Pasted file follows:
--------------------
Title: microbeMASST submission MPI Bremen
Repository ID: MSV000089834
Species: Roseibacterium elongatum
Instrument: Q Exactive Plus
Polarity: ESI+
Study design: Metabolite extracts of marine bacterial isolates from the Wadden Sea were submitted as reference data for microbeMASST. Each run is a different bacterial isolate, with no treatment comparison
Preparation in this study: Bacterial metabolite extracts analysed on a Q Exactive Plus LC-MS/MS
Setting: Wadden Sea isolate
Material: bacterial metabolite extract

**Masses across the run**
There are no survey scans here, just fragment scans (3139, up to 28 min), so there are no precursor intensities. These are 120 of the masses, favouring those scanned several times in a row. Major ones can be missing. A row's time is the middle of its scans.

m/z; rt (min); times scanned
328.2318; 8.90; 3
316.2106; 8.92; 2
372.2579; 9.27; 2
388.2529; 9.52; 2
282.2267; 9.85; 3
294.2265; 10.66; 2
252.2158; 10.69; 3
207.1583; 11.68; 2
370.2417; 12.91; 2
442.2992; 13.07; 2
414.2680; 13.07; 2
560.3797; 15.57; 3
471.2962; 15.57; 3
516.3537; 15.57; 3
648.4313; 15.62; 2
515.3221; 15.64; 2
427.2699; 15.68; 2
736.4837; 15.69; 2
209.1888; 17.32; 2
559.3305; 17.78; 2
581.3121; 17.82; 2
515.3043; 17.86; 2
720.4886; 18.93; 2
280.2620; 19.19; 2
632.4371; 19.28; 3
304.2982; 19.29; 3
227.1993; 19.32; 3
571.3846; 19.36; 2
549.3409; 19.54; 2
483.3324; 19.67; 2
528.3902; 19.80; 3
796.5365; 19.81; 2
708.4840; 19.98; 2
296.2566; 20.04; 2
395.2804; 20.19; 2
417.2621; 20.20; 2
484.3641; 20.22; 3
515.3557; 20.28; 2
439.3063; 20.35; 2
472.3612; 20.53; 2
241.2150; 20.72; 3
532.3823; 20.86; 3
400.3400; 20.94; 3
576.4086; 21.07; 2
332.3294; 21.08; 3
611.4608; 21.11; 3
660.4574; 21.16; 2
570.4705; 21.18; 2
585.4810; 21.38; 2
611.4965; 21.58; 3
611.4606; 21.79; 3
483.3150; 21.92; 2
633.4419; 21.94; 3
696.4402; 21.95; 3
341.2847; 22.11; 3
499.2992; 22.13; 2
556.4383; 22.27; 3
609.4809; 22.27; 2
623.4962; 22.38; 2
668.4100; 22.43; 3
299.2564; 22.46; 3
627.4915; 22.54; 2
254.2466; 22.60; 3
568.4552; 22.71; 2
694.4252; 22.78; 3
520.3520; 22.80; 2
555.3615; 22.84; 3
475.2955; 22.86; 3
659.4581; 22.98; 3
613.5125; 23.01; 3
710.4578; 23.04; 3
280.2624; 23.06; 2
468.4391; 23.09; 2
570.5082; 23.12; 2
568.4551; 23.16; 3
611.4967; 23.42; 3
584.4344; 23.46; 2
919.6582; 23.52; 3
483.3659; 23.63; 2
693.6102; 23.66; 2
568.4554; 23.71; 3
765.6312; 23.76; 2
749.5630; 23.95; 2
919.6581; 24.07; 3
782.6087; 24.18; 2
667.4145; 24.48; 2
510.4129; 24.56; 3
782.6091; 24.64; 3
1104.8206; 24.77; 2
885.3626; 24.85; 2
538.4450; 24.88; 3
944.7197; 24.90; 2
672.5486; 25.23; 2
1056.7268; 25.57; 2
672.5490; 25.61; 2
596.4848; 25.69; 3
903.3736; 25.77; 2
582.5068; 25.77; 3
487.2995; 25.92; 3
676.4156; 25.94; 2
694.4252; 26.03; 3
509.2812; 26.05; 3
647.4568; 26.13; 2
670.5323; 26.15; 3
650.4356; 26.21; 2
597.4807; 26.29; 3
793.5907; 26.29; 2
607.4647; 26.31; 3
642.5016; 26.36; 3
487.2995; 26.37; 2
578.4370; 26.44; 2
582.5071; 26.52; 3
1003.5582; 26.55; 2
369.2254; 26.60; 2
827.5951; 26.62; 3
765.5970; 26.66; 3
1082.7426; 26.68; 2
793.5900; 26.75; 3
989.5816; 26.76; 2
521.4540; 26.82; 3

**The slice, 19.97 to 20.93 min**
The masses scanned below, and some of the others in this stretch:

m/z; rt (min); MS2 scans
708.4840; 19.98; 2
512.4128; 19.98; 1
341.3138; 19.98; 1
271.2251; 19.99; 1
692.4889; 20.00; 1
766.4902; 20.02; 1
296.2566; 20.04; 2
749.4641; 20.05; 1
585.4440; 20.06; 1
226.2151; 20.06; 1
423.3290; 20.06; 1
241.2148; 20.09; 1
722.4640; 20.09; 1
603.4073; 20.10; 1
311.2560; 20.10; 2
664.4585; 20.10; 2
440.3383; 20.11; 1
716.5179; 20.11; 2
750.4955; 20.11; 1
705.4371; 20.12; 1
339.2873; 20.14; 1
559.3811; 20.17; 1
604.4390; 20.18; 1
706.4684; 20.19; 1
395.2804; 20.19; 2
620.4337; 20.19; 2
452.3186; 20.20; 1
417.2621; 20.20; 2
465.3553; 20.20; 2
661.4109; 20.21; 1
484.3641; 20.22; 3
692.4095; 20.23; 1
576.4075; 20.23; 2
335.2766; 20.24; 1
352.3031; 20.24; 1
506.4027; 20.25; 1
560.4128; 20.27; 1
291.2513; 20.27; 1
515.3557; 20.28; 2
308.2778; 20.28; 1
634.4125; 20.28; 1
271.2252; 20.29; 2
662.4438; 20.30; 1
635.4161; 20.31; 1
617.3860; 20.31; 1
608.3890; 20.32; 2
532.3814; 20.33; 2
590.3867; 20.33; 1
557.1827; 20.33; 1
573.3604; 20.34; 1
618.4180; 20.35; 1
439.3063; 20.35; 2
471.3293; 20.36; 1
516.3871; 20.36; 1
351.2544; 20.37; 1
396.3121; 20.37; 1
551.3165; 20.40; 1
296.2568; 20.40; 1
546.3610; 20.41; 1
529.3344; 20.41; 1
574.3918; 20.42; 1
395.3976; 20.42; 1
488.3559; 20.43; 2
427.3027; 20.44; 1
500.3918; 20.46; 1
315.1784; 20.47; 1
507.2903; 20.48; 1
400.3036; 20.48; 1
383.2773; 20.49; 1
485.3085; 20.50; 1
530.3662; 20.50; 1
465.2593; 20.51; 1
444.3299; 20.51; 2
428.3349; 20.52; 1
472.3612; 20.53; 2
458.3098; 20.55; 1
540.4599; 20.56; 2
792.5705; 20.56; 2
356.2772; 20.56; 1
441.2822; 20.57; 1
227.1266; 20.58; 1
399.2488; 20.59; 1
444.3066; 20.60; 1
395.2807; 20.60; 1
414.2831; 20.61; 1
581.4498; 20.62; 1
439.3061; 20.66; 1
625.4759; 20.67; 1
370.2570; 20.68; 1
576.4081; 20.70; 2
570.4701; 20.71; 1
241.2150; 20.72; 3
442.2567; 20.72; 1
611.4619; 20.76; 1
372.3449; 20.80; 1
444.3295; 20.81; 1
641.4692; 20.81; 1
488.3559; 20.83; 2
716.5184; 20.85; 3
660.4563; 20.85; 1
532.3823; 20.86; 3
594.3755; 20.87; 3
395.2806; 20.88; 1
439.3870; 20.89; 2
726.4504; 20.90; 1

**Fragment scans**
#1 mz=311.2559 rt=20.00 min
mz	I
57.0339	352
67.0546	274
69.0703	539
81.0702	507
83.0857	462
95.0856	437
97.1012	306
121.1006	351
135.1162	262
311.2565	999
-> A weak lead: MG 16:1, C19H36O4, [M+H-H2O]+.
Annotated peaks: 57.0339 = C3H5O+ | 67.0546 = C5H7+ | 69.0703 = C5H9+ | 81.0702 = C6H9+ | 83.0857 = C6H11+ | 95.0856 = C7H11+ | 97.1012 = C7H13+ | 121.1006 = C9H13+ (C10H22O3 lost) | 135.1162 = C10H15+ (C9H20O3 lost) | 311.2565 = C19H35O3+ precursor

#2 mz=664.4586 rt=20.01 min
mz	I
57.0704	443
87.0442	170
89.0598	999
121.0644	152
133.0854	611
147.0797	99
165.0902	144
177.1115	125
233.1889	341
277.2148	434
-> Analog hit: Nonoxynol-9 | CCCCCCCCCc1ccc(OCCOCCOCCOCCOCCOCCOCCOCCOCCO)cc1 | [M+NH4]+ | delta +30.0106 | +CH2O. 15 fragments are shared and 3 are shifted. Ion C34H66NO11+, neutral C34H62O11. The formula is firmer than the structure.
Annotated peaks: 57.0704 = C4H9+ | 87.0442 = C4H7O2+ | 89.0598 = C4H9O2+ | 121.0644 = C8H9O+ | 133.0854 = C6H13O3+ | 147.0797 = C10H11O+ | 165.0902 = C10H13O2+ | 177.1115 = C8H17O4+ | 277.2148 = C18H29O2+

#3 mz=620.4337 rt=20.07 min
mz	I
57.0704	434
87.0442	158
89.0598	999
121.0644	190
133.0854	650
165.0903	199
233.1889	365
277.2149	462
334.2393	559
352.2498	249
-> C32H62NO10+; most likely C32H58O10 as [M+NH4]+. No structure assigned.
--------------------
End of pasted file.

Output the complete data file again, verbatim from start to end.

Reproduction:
Title: microbeMASST submission MPI Bremen
Repository ID: MSV000089834
Species: Roseibacterium elongatum
Instrument: Q Exactive Plus
Polarity: ESI+
Study design: Metabolite extracts of marine bacterial isolates from the Wadden Sea were submitted as reference data for microbeMASST. Each run is a different bacterial isolate, with no treatment comparison
Preparation in this study: Bacterial metabolite extracts analysed on a Q Exactive Plus LC-MS/MS
Setting: Wadden Sea isolate
Material: bacterial metabolite extract

**Masses across the run**
There are no survey scans here, just fragment scans (3139, up to 28 min), so there are no precursor intensities. These are 120 of the masses, favouring those scanned several times in a row. Major ones can be missing. A row's time is the middle of its scans.

m/z; rt (min); times scanned
328.2318; 8.90; 3
316.2106; 8.92; 2
372.2579; 9.27; 2
388.2529; 9.52; 2
282.2267; 9.85; 3
294.2265; 10.66; 2
252.2158; 10.69; 3
207.1583; 11.68; 2
370.2417; 12.91; 2
442.2992; 13.07; 2
414.2680; 13.07; 2
560.3797; 15.57; 3
471.2962; 15.57; 3
516.3537; 15.57; 3
648.4313; 15.62; 2
515.3221; 15.64; 2
427.2699; 15.68; 2
736.4837; 15.69; 2
209.1888; 17.32; 2
559.3305; 17.78; 2
581.3121; 17.82; 2
515.3043; 17.86; 2
720.4886; 18.93; 2
280.2620; 19.19; 2
632.4371; 19.28; 3
304.2982; 19.29; 3
227.1993; 19.32; 3
571.3846; 19.36; 2
549.3409; 19.54; 2
483.3324; 19.67; 2
528.3902; 19.80; 3
796.5365; 19.81; 2
708.4840; 19.98; 2
296.2566; 20.04; 2
395.2804; 20.19; 2
417.2621; 20.20; 2
484.3641; 20.22; 3
515.3557; 20.28; 2
439.3063; 20.35; 2
472.3612; 20.53; 2
241.2150; 20.72; 3
532.3823; 20.86; 3
400.3400; 20.94; 3
576.4086; 21.07; 2
332.3294; 21.08; 3
611.4608; 21.11; 3
660.4574; 21.16; 2
570.4705; 21.18; 2
585.4810; 21.38; 2
611.4965; 21.58; 3
611.4606; 21.79; 3
483.3150; 21.92; 2
633.4419; 21.94; 3
696.4402; 21.95; 3
341.2847; 22.11; 3
499.2992; 22.13; 2
556.4383; 22.27; 3
609.4809; 22.27; 2
623.4962; 22.38; 2
668.4100; 22.43; 3
299.2564; 22.46; 3
627.4915; 22.54; 2
254.2466; 22.60; 3
568.4552; 22.71; 2
694.4252; 22.78; 3
520.3520; 22.80; 2
555.3615; 22.84; 3
475.2955; 22.86; 3
659.4581; 22.98; 3
613.5125; 23.01; 3
710.4578; 23.04; 3
280.2624; 23.06; 2
468.4391; 23.09; 2
570.5082; 23.12; 2
568.4551; 23.16; 3
611.4967; 23.42; 3
584.4344; 23.46; 2
919.6582; 23.52; 3
483.3659; 23.63; 2
693.6102; 23.66; 2
568.4554; 23.71; 3
765.6312; 23.76; 2
749.5630; 23.95; 2
919.6581; 24.07; 3
782.6087; 24.18; 2
667.4145; 24.48; 2
510.4129; 24.56; 3
782.6091; 24.64; 3
1104.8206; 24.77; 2
885.3626; 24.85; 2
538.4450; 24.88; 3
944.7197; 24.90; 2
672.5486; 25.23; 2
1056.7268; 25.57; 2
672.5490; 25.61; 2
596.4848; 25.69; 3
903.3736; 25.77; 2
582.5068; 25.77; 3
487.2995; 25.92; 3
676.4156; 25.94; 2
694.4252; 26.03; 3
509.2812; 26.05; 3
647.4568; 26.13; 2
670.5323; 26.15; 3
650.4356; 26.21; 2
597.4807; 26.29; 3
793.5907; 26.29; 2
607.4647; 26.31; 3
642.5016; 26.36; 3
487.2995; 26.37; 2
578.4370; 26.44; 2
582.5071; 26.52; 3
1003.5582; 26.55; 2
369.2254; 26.60; 2
827.5951; 26.62; 3
765.5970; 26.66; 3
1082.7426; 26.68; 2
793.5900; 26.75; 3
989.5816; 26.76; 2
521.4540; 26.82; 3

**The slice, 19.97 to 20.93 min**
The masses scanned below, and some of the others in this stretch:

m/z; rt (min); MS2 scans
708.4840; 19.98; 2
512.4128; 19.98; 1
341.3138; 19.98; 1
271.2251; 19.99; 1
692.4889; 20.00; 1
766.4902; 20.02; 1
296.2566; 20.04; 2
749.4641; 20.05; 1
585.4440; 20.06; 1
226.2151; 20.06; 1
423.3290; 20.06; 1
241.2148; 20.09; 1
722.4640; 20.09; 1
603.4073; 20.10; 1
311.2560; 20.10; 2
664.4585; 20.10; 2
440.3383; 20.11; 1
716.5179; 20.11; 2
750.4955; 20.11; 1
705.4371; 20.12; 1
339.2873; 20.14; 1
559.3811; 20.17; 1
604.4390; 20.18; 1
706.4684; 20.19; 1
395.2804; 20.19; 2
620.4337; 20.19; 2
452.3186; 20.20; 1
417.2621; 20.20; 2
465.3553; 20.20; 2
661.4109; 20.21; 1
484.3641; 20.22; 3
692.4095; 20.23; 1
576.4075; 20.23; 2
335.2766; 20.24; 1
352.3031; 20.24; 1
506.4027; 20.25; 1
560.4128; 20.27; 1
291.2513; 20.27; 1
515.3557; 20.28; 2
308.2778; 20.28; 1
634.4125; 20.28; 1
271.2252; 20.29; 2
662.4438; 20.30; 1
635.4161; 20.31; 1
617.3860; 20.31; 1
608.3890; 20.32; 2
532.3814; 20.33; 2
590.3867; 20.33; 1
557.1827; 20.33; 1
573.3604; 20.34; 1
618.4180; 20.35; 1
439.3063; 20.35; 2
471.3293; 20.36; 1
516.3871; 20.36; 1
351.2544; 20.37; 1
396.3121; 20.37; 1
551.3165; 20.40; 1
296.2568; 20.40; 1
546.3610; 20.41; 1
529.3344; 20.41; 1
574.3918; 20.42; 1
395.3976; 20.42; 1
488.3559; 20.43; 2
427.3027; 20.44; 1
500.3918; 20.46; 1
315.1784; 20.47; 1
507.2903; 20.48; 1
400.3036; 20.48; 1
383.2773; 20.49; 1
485.3085; 20.50; 1
530.3662; 20.50; 1
465.2593; 20.51; 1
444.3299; 20.51; 2
428.3349; 20.52; 1
472.3612; 20.53; 2
458.3098; 20.55; 1
540.4599; 20.56; 2
792.5705; 20.56; 2
356.2772; 20.56; 1
441.2822; 20.57; 1
227.1266; 20.58; 1
399.2488; 20.59; 1
444.3066; 20.60; 1
395.2807; 20.60; 1
414.2831; 20.61; 1
581.4498; 20.62; 1
439.3061; 20.66; 1
625.4759; 20.67; 1
370.2570; 20.68; 1
576.4081; 20.70; 2
570.4701; 20.71; 1
241.2150; 20.72; 3
442.2567; 20.72; 1
611.4619; 20.76; 1
372.3449; 20.80; 1
444.3295; 20.81; 1
641.4692; 20.81; 1
488.3559; 20.83; 2
716.5184; 20.85; 3
660.4563; 20.85; 1
532.3823; 20.86; 3
594.3755; 20.87; 3
395.2806; 20.88; 1
439.3870; 20.89; 2
726.4504; 20.90; 1

**Fragment scans**
#1 mz=311.2559 rt=20.00 min
mz	I
57.0339	352
67.0546	274
69.0703	539
81.0702	507
83.0857	462
95.0856	437
97.1012	306
121.1006	351
135.1162	262
311.2565	999
-> A weak lead: MG 16:1, C19H36O4, [M+H-H2O]+.
Annotated peaks: 57.0339 = C3H5O+ | 67.0546 = C5H7+ | 69.0703 = C5H9+ | 81.0702 = C6H9+ | 83.0857 = C6H11+ | 95.0856 = C7H11+ | 97.1012 = C7H13+ | 121.1006 = C9H13+ (C10H22O3 lost) | 135.1162 = C10H15+ (C9H20O3 lost) | 311.2565 = C19H35O3+ precursor

#2 mz=664.4586 rt=20.01 min
mz	I
57.0704	443
87.0442	170
89.0598	999
121.0644	152
133.0854	611
147.0797	99
165.0902	144
177.1115	125
233.1889	341
277.2148	434
-> Analog hit: Nonoxynol-9 | CCCCCCCCCc1ccc(OCCOCCOCCOCCOCCOCCOCCOCCOCCO)cc1 | [M+NH4]+ | delta +30.0106 | +CH2O. 15 fragments are shared and 3 are shifted. Ion C34H66NO11+, neutral C34H62O11. The formula is firmer than the structure.
Annotated peaks: 57.0704 = C4H9+ | 87.0442 = C4H7O2+ | 89.0598 = C4H9O2+ | 121.0644 = C8H9O+ | 133.0854 = C6H13O3+ | 147.0797 = C10H11O+ | 165.0902 = C10H13O2+ | 177.1115 = C8H17O4+ | 277.2148 = C18H29O2+

#3 mz=620.4337 rt=20.07 min
mz	I
57.0704	434
87.0442	158
89.0598	999
121.0644	190
133.0854	650
165.0903	199
233.1889	365
277.2149	462
334.2393	559
352.2498	249
-> C32H62NO10+; most likely C32H58O10 as [M+NH4]+. No structure assigned.